Saturday, February 16, 2019

Not a project, but a task; not a promise, but an undertaking

"if the program of modernity is thus already sketched at the end of the ancient world and in the texts that founded the medieval world, in what sense does the modern project merit the adjective 'modern'?  The answer is found in the fuller phrase:  it is modern to the extent that it is, precisely, a project.  For it is not at all necessary that the human enterprise should conceive itself as a project.  The genus 'enterprise' in fact contains, alongside of project, another species that one could call task.  And task is opposed point for point to the three characteristics of the project that I laid out above.  Each in fact changes its sign:  with a task, (a) I receive the mission to do something from an origin I cannot control, but must discover; (b) I also must ask myself if I am up to my task, agreeing even to divest myself of what has otherwise been irrevocably entrusted to me; and finally, (c) I alone am responsible for what I am asked to accomplish, without being able to outsource it to an instance that would guarantee its success.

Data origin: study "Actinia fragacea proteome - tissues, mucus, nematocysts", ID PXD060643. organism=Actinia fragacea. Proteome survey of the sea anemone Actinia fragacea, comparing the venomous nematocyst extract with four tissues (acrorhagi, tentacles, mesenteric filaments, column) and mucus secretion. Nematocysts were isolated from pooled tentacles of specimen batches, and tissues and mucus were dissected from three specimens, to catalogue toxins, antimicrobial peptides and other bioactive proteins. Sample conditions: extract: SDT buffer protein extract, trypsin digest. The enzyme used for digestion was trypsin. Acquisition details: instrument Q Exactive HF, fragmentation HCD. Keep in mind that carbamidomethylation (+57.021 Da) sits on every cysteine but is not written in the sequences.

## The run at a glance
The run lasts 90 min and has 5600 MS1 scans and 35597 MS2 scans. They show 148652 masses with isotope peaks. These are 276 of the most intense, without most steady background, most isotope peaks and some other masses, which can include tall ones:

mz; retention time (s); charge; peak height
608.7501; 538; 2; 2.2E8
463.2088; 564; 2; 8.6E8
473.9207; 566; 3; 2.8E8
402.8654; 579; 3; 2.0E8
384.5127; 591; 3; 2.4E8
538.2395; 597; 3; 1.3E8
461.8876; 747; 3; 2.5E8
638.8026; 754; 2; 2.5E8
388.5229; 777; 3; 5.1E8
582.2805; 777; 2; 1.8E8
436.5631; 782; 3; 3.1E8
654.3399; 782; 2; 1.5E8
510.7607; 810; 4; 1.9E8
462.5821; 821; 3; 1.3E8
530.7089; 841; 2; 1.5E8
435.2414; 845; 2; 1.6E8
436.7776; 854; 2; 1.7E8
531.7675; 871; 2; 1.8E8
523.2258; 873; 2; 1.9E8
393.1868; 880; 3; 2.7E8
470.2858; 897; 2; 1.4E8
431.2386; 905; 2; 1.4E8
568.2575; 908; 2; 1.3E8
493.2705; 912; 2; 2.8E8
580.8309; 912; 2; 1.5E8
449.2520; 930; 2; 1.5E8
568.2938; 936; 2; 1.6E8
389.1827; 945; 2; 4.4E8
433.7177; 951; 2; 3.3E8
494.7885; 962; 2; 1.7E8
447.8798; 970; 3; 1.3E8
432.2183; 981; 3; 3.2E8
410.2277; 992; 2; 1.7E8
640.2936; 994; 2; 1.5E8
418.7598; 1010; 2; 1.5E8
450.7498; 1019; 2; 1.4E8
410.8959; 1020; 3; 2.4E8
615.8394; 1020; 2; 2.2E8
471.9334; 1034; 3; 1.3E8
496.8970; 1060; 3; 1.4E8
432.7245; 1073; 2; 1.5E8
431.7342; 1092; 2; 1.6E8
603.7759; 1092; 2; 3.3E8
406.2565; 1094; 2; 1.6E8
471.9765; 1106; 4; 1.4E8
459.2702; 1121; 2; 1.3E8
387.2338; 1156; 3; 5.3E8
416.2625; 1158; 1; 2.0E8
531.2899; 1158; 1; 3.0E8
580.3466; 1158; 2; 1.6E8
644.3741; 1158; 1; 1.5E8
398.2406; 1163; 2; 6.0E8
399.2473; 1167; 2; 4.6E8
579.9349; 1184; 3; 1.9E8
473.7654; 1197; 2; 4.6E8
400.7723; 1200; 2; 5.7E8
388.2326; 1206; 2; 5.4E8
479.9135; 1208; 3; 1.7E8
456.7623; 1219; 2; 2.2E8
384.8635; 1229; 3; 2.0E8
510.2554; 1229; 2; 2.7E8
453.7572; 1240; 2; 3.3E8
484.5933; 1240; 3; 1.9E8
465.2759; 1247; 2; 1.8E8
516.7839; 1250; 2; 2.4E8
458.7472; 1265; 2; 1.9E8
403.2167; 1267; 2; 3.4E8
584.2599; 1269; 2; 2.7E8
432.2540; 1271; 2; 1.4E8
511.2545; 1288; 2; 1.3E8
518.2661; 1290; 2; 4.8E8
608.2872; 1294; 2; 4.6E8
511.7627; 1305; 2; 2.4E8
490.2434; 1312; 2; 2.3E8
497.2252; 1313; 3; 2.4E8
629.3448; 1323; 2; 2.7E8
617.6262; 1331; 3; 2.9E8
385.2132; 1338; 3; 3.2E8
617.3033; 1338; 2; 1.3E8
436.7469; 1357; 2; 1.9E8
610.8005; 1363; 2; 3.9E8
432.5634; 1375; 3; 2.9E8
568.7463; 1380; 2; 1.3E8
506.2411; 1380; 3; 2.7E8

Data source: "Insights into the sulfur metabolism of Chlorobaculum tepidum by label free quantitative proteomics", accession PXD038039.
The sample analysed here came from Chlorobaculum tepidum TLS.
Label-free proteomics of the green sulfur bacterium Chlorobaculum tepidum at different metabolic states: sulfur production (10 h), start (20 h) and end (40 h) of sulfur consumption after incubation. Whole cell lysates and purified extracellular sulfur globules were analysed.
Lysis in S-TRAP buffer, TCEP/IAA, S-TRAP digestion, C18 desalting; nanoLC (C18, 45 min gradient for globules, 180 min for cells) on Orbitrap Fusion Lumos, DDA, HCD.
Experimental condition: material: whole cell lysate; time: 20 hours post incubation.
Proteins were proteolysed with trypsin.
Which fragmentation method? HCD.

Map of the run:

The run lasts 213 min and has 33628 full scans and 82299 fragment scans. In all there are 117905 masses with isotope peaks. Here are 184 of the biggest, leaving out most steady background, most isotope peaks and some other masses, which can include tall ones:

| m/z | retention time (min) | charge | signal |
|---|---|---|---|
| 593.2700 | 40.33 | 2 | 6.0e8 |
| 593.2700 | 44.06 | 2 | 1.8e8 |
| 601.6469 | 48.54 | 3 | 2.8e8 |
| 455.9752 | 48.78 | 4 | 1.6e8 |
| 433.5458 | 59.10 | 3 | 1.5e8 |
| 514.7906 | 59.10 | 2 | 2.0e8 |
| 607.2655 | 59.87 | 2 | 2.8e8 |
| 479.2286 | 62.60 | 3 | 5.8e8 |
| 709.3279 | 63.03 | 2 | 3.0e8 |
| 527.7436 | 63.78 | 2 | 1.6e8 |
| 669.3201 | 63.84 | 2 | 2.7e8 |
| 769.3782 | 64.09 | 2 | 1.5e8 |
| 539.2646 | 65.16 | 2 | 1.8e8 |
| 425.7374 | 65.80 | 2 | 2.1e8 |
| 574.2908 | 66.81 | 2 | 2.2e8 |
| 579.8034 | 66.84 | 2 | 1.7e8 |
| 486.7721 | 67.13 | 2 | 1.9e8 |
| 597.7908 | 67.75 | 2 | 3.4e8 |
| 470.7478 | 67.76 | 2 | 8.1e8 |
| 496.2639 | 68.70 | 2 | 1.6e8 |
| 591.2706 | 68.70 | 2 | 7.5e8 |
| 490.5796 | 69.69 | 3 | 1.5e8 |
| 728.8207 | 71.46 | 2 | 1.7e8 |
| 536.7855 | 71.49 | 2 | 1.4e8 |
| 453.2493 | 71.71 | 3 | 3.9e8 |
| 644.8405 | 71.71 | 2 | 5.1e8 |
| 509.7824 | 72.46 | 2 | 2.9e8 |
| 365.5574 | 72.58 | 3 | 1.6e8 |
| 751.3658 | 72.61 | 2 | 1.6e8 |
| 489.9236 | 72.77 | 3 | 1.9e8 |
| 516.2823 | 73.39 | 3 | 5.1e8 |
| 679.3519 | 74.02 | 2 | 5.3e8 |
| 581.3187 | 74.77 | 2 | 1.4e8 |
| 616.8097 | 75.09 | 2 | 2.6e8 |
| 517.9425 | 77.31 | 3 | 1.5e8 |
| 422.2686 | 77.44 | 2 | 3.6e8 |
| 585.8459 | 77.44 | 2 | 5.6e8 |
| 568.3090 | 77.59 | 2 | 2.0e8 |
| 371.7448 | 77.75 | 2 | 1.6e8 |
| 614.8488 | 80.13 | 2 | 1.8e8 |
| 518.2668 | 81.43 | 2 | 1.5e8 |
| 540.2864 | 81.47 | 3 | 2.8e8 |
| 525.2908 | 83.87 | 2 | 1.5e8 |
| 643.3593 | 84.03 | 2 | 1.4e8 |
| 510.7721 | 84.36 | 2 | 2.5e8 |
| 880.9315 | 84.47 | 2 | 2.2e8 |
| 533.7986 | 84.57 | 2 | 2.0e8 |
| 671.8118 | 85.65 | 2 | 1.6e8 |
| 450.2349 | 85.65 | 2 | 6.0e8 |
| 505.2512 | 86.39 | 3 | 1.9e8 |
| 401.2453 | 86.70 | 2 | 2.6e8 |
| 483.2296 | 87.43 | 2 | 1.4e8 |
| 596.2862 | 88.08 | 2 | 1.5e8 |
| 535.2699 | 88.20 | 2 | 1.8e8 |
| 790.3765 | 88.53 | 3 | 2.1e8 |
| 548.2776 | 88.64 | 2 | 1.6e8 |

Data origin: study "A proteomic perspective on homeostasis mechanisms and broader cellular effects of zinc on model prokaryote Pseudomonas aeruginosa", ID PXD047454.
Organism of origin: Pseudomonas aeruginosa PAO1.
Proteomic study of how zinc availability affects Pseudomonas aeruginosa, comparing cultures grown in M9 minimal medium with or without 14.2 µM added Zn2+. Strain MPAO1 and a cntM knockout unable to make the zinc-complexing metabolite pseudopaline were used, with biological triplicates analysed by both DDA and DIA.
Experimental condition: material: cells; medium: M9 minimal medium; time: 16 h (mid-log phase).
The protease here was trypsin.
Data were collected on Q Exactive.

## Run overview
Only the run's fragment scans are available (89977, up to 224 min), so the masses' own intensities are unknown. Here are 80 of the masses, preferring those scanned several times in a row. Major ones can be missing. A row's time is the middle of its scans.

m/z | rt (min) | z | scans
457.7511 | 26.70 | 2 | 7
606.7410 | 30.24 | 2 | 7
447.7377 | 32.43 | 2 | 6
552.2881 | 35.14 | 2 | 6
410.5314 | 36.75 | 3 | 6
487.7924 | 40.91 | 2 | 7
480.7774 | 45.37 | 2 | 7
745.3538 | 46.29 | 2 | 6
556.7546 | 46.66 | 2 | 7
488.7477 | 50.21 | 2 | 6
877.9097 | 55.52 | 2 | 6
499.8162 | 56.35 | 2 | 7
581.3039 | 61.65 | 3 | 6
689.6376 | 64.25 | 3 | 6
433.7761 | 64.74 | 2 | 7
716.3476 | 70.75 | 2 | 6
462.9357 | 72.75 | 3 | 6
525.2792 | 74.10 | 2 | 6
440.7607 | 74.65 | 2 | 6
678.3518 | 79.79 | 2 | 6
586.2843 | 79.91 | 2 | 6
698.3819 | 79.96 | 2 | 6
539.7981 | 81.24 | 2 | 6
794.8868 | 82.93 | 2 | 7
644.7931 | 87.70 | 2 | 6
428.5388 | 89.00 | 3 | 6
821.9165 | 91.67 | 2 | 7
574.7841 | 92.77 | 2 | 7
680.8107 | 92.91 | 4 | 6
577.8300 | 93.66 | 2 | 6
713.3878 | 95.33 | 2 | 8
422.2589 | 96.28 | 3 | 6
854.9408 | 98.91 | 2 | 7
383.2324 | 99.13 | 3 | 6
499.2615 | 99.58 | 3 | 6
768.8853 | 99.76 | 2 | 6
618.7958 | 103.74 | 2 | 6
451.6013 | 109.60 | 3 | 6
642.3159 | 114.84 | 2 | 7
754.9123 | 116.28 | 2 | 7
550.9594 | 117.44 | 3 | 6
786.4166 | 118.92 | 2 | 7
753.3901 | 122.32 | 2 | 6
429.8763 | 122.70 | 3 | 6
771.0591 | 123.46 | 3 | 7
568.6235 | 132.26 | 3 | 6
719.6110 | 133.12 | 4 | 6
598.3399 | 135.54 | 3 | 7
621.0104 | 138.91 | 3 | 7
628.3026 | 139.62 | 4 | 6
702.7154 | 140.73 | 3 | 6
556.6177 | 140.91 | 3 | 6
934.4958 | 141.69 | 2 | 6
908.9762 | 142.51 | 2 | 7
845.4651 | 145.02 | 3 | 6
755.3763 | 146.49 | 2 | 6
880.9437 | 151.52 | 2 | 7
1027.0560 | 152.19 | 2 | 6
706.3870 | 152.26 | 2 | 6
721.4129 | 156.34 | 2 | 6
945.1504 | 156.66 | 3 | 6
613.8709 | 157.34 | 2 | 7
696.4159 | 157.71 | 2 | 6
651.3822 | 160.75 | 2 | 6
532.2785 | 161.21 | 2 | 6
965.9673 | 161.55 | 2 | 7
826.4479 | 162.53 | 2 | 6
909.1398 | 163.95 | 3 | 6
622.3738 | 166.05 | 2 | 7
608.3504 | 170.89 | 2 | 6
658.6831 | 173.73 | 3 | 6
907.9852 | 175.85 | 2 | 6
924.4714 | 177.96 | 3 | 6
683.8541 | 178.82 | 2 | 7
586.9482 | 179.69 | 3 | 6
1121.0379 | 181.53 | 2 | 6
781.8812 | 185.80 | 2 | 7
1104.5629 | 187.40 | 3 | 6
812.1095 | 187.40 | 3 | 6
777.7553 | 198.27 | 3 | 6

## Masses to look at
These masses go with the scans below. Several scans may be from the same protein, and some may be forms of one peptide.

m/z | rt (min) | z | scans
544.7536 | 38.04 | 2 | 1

"Now, with this idea of task, we are able to distinguish the Bible from modernity.  All the biblical images invoked above, including the idea of 'straining forward [epekteinomai] toward what lies ahead' (Phil. 3:13 NRSV), need to be understood in the light of task, not that of project.  The passage to modernity therefore can find its symbol, if not its symptom, in the evolution of literary genres from the epic, where the hero is invested  with a mission he must accomplish, to the novel, in which he departs seeking adventures, and hence following his fancy.
     "The relationship of humanity to nature can know many models.  It is not necessary that it be a conquest, nor that this conquest be connected with the idea of a 'kingdom of man,' nor, finally, that it take on the aspect of a domination realized by technology."

     Rémi Brague, The kingdom of man:  genesis and failure of the modern project, trans. Paul Seaton (Notre Dame, IN:  University of Notre Dame Press, 2018), 5.
     This reminds me so much of the distinction Philip Turner made between the undertaking and the promise ("Undertakings and promises:  sexual ethics in the life of the church:  the 1990 Zabriskie Lecture series," Virginia Seminary journal (March 1991):  3-27; First things (April 1991):  36-42; Studies in Christian ethics 4, no. 2 (August 1991):  1-13).